Safe harbor regulations describe payments and business practices that may invoke federal anti-kickback laws but are not treated as offenses, according to the U.S. Department of Health and Human Services’ Office of Inspector General.

In April 2015, Kishore pleaded guilty to one count of larceny over $250, and his former practice, which was no longer operating, pleaded guilty to all 38 charges brought against it.

The state placed the other 37 charges against Kishore on file for 10 years — the length of Kishore’s probation — with a plea of not guilty, giving the state the right to re-prosecute them if Kishore violates probation, according to court records.

Kishore was sentenced to 360 days in jail, with one month suspended for 10 years. He was ordered to surrender his Massachusetts medical license and his passport, and pay $9.3 million in restitution, according to the Massachusetts Attorney General’s Office. He is also prohibited from performing services for or billing Medicaid or Medicare anywhere in the U.S.

As of March 1, 2017, only $1,400 in restitution has been received, according to court records.

The case involved “blatant theft of state funds that were supposed to go toward care for some of our most vulnerable residents,” the Massachusetts Attorney General’s Office said in a news release. “This is fraud that undermines the integrity of our health care system.”

Kishore said he accepted the plea deal out of exhaustion. After spending about $2 million in legal fees, he could not afford to fight the additional charges, he said. He spent eight months and four days in jail, he said.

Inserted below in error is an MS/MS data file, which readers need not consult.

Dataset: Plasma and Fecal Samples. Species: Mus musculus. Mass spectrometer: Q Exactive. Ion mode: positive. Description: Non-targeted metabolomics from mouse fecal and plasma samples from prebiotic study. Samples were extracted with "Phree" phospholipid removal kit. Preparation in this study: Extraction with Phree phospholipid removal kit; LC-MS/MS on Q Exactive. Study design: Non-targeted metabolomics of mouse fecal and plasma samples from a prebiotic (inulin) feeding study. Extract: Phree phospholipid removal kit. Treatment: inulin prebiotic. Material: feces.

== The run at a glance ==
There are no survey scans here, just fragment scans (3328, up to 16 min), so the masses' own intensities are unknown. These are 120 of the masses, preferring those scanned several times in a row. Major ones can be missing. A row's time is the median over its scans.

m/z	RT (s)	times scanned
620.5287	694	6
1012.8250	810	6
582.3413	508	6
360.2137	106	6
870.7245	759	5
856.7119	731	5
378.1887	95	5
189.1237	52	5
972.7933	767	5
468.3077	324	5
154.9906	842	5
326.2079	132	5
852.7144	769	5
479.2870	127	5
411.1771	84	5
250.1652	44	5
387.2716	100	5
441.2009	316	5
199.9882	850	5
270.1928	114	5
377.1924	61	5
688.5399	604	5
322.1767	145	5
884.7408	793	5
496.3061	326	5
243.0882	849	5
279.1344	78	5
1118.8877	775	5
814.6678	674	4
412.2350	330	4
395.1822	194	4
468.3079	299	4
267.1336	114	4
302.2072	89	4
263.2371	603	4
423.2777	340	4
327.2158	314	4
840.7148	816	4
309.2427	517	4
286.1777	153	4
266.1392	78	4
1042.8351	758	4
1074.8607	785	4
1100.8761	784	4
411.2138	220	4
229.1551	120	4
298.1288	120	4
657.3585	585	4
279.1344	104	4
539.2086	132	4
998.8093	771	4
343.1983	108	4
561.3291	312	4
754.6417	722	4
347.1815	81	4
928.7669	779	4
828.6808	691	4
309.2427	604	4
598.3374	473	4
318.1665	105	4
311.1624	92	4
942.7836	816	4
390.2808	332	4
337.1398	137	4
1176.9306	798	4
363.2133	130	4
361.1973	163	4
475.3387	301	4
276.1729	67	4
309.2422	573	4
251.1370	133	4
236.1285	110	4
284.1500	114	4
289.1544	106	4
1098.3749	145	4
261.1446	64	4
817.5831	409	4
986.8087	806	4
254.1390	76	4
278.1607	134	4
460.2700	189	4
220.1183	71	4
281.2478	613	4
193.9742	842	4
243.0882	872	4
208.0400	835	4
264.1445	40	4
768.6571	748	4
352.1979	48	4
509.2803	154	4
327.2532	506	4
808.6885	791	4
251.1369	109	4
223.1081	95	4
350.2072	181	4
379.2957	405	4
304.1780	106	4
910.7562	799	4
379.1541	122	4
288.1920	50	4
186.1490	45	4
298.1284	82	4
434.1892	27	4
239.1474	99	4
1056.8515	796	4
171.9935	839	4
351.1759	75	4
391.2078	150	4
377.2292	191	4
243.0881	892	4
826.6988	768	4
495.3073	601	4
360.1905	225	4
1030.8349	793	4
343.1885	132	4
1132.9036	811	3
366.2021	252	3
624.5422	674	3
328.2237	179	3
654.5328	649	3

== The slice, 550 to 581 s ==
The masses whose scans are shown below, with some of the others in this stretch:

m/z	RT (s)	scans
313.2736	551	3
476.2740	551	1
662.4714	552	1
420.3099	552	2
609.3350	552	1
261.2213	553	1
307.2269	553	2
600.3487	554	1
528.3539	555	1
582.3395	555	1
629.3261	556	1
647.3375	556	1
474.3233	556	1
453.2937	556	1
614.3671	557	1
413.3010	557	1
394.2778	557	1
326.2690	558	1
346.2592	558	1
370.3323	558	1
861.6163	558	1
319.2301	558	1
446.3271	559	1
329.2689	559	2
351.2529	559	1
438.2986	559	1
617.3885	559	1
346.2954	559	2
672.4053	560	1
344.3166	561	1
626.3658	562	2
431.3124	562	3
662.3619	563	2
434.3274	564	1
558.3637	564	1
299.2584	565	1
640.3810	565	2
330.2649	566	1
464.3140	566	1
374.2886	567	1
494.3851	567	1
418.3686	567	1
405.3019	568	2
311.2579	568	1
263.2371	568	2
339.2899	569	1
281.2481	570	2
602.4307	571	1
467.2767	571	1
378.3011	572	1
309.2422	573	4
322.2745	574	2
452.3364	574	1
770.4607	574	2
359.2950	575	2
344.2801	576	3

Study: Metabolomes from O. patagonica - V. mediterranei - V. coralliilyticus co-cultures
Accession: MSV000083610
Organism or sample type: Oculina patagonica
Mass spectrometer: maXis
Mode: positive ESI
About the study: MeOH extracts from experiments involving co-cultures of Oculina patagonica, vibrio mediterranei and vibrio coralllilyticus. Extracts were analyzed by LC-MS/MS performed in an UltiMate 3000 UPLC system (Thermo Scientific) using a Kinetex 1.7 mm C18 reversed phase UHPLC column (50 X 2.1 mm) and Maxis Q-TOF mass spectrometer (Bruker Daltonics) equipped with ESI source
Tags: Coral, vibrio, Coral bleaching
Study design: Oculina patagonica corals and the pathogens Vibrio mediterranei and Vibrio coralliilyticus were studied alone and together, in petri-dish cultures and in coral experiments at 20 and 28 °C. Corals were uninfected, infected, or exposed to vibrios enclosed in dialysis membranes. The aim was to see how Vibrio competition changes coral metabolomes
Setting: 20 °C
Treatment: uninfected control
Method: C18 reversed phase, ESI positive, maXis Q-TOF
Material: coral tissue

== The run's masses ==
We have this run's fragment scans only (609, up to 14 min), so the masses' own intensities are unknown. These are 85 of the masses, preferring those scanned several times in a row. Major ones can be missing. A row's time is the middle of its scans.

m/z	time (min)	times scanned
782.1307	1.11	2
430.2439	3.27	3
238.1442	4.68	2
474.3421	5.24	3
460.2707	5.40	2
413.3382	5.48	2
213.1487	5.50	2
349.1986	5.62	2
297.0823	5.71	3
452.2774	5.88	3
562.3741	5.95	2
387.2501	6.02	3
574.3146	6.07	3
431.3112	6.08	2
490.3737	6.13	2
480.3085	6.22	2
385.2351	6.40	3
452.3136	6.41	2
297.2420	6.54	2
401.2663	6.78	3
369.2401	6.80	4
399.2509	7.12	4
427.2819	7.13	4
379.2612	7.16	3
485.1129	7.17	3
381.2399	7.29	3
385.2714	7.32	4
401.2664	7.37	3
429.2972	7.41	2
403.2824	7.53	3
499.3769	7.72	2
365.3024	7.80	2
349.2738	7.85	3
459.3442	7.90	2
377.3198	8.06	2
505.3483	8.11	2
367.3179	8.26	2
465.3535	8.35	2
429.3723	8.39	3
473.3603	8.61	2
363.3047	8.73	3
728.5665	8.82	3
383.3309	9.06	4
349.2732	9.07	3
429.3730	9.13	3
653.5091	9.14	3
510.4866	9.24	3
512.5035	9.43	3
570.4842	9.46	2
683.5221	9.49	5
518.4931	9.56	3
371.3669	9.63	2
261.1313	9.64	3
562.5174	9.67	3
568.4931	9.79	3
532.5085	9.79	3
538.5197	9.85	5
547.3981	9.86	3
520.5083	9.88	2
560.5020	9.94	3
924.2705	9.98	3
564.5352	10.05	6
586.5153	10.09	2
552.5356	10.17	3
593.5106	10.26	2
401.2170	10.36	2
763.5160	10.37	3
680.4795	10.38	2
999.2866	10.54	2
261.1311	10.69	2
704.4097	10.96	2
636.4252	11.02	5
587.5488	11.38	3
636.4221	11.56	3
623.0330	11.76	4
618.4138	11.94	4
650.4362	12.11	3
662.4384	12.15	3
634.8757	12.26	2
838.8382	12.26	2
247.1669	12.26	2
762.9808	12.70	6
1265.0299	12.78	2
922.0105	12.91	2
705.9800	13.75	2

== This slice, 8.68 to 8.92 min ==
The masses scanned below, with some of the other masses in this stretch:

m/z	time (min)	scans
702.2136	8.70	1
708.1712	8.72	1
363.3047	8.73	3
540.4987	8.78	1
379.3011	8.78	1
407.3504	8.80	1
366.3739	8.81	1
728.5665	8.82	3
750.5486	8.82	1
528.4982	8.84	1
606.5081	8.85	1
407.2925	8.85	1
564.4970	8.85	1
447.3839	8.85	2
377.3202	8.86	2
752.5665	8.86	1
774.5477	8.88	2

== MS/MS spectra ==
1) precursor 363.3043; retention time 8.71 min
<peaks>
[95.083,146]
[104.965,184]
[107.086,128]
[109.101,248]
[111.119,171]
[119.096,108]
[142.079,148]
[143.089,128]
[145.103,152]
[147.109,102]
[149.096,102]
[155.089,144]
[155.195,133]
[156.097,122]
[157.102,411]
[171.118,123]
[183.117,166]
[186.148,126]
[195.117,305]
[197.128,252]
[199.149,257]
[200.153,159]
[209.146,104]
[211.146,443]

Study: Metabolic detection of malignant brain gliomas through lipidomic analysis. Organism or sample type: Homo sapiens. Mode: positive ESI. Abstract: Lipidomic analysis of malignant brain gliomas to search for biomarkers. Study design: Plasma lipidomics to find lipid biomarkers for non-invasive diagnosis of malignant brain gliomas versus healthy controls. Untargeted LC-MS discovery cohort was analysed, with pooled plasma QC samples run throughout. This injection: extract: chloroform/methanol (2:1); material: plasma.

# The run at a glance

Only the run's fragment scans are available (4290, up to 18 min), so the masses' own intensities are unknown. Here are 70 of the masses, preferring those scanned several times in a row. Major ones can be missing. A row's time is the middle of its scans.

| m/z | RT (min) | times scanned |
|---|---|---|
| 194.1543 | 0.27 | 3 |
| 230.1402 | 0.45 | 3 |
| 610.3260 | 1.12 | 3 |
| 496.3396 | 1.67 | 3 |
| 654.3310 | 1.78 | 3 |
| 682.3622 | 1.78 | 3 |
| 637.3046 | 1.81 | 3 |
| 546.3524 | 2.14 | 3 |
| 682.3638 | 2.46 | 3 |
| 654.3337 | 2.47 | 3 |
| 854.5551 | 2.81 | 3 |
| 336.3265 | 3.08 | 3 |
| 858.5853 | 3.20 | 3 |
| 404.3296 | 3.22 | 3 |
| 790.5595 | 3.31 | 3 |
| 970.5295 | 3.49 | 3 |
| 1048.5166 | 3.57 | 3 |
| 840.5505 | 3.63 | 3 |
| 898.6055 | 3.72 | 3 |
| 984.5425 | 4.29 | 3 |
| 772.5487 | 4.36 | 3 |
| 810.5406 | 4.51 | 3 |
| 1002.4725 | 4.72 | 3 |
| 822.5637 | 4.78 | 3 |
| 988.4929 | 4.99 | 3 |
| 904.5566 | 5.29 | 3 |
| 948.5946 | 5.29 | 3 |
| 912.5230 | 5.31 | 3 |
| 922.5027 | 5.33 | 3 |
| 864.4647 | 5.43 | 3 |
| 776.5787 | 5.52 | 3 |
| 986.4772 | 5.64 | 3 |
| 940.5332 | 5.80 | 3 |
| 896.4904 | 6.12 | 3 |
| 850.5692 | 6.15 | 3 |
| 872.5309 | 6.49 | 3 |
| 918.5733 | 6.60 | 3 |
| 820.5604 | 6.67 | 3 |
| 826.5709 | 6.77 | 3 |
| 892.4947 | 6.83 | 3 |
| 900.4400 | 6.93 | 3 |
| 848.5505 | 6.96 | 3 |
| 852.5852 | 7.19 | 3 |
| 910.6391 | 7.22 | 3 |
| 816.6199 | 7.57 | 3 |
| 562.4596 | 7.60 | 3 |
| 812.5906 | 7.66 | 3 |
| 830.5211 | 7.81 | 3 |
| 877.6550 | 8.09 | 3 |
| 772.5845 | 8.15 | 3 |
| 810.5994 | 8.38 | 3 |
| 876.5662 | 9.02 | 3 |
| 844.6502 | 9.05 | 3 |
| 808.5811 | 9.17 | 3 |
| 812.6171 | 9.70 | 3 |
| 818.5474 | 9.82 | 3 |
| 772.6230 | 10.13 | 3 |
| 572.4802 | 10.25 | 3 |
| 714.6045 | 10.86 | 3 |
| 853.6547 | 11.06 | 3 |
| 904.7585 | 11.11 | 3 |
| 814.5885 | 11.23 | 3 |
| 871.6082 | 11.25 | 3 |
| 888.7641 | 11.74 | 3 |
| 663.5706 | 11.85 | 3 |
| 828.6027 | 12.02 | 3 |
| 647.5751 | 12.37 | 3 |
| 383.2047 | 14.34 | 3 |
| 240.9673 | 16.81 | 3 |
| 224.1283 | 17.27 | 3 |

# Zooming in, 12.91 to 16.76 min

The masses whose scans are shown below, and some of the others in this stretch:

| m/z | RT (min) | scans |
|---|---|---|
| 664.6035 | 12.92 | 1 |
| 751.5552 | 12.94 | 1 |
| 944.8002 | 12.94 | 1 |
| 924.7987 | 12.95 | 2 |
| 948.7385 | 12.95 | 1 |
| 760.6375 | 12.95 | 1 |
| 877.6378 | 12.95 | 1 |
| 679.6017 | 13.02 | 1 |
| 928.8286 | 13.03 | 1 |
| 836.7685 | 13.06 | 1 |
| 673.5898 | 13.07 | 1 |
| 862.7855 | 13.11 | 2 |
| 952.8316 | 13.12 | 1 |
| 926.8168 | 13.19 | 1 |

The case was settled through a plea deal, so there will be no appeal of the conviction, according to the Massachusetts Attorney General’s Office.

Several months after the resolution of the criminal case, in December 2015, a settlement was reached in Precision Testing Laboratories’ civil case against Kishore.

Kishore and Preventive Medicine Associates agreed to pay $4,481,778 on three counts, including unfair methods of competition, intentional interference with advantageous business relationships, and civil conspiracy, according to court records.

Four additional counts were dismissed, and Kishore waived all rights to appeal, according to court records.

Waldoboro

Heroin and opioid addictions are now in every community, and overdose rates are skyrocketing, Kishore said. “My mind is always thinking, so I put my old model on steroids and vastly improved it,” he said. “We have to train the community … addiction is a social problem and it requires a social solution.”

Since meeting Jeanette Wheeler of Waldoboro Kishore has been working to institute community trainings that will bring the primary care model for addiction treatment to Maine. Wheeler and Kishore crossed paths about eight months ago at a conference on home-schooling, Wheeler said. She is an outspoken advocate for and supporter of his work, despite the criminal case in Massachusetts.

Kishore’s model for addiction treatment works, and he is helping the community of Waldoboro, which needs the help, she said.

Wheeler lost a family member to an opioid addiction that arose from painkillers prescribed to treat endometriosis. The loss of a loved one to an overdose is “something that no one should have to endure,” Wheeler said.